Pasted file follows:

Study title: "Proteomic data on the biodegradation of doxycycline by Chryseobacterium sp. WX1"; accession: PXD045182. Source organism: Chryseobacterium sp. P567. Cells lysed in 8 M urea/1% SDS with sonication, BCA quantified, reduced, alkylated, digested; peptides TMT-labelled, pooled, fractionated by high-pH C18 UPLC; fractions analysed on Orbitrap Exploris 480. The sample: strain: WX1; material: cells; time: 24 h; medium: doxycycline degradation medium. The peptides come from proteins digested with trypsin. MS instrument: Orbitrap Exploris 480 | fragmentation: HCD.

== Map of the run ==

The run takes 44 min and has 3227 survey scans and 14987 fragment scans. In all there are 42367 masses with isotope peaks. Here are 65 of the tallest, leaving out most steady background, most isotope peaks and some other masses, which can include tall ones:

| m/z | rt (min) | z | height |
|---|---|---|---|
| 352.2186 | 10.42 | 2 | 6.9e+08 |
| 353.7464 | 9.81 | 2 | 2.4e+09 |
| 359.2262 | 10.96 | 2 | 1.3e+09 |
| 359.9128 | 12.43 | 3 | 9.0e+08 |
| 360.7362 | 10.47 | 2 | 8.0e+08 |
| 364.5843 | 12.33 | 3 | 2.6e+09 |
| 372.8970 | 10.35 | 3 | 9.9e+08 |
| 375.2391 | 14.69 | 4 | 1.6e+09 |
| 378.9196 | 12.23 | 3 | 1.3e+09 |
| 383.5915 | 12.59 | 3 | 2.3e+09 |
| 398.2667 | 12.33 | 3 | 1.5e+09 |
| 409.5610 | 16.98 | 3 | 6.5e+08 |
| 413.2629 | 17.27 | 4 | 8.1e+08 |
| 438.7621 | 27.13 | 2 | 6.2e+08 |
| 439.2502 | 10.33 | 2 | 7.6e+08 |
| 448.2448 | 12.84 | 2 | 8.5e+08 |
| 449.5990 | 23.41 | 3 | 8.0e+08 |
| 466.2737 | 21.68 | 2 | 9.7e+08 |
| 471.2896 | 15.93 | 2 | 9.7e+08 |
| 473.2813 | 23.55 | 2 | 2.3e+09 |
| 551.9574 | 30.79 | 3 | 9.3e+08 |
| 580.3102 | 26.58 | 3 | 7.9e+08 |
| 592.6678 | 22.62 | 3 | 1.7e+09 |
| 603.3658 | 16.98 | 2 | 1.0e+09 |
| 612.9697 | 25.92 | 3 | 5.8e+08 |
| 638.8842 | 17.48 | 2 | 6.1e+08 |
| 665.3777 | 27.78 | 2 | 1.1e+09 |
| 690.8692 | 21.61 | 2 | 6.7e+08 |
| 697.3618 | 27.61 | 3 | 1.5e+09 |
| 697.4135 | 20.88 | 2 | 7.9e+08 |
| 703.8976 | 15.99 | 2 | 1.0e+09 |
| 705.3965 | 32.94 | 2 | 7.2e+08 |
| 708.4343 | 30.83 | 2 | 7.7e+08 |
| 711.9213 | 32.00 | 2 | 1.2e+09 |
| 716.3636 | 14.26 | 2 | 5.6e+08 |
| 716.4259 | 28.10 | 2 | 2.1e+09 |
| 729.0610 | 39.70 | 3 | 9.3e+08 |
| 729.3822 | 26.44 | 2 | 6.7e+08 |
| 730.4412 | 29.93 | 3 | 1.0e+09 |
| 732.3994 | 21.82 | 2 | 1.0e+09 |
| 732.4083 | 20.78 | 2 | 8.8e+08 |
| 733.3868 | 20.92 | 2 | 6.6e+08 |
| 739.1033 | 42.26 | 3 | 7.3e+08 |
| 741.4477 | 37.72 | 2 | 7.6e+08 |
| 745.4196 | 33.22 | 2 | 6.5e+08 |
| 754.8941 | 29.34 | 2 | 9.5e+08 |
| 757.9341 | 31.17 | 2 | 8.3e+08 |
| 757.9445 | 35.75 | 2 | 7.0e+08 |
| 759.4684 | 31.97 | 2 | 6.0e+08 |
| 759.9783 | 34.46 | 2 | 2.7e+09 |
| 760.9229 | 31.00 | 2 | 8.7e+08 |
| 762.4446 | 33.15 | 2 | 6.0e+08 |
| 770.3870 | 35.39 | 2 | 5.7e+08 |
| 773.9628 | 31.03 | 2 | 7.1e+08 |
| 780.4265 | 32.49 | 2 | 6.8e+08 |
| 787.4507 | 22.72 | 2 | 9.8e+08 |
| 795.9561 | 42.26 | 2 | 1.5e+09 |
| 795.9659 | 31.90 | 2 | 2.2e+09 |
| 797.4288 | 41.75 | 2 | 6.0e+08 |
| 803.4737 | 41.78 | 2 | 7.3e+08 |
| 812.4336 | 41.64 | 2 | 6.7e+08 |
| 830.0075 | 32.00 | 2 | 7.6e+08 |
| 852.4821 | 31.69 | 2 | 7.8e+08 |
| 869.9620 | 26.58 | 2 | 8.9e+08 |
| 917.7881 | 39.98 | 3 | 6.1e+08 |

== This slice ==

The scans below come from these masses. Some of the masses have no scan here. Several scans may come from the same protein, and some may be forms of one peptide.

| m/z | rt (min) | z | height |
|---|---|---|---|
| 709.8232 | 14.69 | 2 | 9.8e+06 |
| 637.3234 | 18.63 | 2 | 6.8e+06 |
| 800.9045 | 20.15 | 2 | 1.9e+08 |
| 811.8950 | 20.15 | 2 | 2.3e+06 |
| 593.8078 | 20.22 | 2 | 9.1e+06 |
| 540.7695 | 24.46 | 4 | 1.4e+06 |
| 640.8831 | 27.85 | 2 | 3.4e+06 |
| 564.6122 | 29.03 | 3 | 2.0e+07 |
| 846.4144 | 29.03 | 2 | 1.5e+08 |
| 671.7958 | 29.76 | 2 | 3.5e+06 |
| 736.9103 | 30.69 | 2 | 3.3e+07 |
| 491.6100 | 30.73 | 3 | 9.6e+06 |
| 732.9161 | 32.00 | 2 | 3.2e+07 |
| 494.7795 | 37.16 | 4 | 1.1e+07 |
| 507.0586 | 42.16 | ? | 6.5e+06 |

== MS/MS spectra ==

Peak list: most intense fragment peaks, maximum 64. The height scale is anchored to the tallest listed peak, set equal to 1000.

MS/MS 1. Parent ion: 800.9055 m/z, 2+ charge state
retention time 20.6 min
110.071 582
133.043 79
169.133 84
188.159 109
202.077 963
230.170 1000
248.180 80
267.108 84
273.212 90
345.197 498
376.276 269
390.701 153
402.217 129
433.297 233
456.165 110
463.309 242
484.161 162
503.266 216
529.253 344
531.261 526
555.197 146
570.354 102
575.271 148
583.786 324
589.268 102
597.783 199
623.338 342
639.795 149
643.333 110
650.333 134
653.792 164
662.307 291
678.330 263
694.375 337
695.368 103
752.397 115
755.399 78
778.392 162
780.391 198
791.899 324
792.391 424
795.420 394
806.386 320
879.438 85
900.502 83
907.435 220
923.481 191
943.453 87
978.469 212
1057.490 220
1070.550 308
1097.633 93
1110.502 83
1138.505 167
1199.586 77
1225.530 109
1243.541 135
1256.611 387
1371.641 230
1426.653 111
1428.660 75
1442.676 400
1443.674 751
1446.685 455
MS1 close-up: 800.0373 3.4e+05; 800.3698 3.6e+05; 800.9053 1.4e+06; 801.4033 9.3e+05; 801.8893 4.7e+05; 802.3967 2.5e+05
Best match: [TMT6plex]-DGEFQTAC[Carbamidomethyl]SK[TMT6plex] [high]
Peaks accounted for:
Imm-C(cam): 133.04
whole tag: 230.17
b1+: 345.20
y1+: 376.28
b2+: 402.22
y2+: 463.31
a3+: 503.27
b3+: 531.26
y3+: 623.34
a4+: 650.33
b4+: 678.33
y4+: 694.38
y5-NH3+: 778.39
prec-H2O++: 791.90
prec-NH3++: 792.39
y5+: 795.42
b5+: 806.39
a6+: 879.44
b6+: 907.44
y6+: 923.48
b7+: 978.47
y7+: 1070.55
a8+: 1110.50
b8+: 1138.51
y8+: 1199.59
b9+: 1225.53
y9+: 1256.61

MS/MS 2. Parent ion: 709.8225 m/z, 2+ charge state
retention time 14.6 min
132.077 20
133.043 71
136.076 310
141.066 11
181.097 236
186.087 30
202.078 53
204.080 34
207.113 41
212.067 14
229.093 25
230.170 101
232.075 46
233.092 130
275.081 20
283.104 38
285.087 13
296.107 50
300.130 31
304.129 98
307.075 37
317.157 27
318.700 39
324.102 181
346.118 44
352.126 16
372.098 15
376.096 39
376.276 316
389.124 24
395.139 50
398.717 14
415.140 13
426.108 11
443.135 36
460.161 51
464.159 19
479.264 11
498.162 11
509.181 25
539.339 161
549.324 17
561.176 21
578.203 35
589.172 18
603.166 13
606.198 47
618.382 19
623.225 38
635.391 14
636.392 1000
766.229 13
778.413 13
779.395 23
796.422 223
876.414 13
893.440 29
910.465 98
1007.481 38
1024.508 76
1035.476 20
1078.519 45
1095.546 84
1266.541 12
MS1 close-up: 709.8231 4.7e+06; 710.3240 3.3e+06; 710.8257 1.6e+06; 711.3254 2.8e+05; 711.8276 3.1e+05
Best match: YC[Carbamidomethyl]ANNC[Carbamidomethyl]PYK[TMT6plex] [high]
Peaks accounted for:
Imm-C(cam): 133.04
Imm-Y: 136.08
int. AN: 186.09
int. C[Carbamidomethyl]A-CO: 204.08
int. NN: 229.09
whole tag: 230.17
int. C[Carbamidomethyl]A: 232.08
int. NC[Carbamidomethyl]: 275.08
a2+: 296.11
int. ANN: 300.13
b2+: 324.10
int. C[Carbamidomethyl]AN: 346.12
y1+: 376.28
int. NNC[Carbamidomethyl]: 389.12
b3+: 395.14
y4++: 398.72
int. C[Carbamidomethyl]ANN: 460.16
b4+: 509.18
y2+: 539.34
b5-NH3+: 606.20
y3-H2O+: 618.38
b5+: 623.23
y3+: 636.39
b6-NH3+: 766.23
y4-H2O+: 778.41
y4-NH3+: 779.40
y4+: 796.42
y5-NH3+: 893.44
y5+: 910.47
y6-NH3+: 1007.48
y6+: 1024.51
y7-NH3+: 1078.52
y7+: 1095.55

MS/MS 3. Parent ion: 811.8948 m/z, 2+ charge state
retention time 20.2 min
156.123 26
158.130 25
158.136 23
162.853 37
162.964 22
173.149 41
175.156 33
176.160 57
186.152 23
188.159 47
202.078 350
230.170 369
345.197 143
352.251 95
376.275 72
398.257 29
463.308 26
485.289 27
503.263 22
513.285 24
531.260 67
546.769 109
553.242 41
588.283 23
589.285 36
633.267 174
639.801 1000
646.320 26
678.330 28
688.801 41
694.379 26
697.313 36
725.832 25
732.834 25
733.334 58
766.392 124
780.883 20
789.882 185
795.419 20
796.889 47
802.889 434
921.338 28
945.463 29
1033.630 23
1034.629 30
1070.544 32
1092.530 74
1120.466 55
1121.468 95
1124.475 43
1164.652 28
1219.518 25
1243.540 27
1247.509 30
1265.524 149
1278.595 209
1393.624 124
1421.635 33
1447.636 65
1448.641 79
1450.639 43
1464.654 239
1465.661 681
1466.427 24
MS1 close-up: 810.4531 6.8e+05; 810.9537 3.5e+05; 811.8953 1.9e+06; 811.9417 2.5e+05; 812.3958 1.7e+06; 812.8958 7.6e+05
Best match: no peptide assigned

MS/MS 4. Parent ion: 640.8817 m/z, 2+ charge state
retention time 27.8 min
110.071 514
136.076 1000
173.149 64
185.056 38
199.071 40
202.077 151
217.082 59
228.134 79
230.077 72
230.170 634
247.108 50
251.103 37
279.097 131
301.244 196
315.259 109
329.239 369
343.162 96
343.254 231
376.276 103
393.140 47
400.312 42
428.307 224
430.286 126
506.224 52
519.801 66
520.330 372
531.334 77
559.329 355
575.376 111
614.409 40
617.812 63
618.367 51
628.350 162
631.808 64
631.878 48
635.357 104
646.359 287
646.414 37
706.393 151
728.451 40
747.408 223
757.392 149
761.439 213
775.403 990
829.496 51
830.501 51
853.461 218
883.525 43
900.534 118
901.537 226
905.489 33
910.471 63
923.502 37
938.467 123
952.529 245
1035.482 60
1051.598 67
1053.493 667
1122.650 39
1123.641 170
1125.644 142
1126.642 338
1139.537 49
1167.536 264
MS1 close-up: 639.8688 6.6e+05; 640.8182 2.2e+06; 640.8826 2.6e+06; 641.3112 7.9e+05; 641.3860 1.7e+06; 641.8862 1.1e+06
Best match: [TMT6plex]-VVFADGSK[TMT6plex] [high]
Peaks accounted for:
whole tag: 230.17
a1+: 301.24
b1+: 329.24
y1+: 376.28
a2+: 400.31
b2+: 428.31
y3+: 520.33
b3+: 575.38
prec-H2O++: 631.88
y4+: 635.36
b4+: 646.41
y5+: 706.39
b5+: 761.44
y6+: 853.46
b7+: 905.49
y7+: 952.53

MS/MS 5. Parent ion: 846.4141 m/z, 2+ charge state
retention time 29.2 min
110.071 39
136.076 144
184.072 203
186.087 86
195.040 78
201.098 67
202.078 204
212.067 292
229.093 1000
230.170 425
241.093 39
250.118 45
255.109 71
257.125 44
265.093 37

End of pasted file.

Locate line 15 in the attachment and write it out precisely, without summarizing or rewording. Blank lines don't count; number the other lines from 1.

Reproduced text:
| 383.5915 | 12.59 | 3 | 2.3e+09 |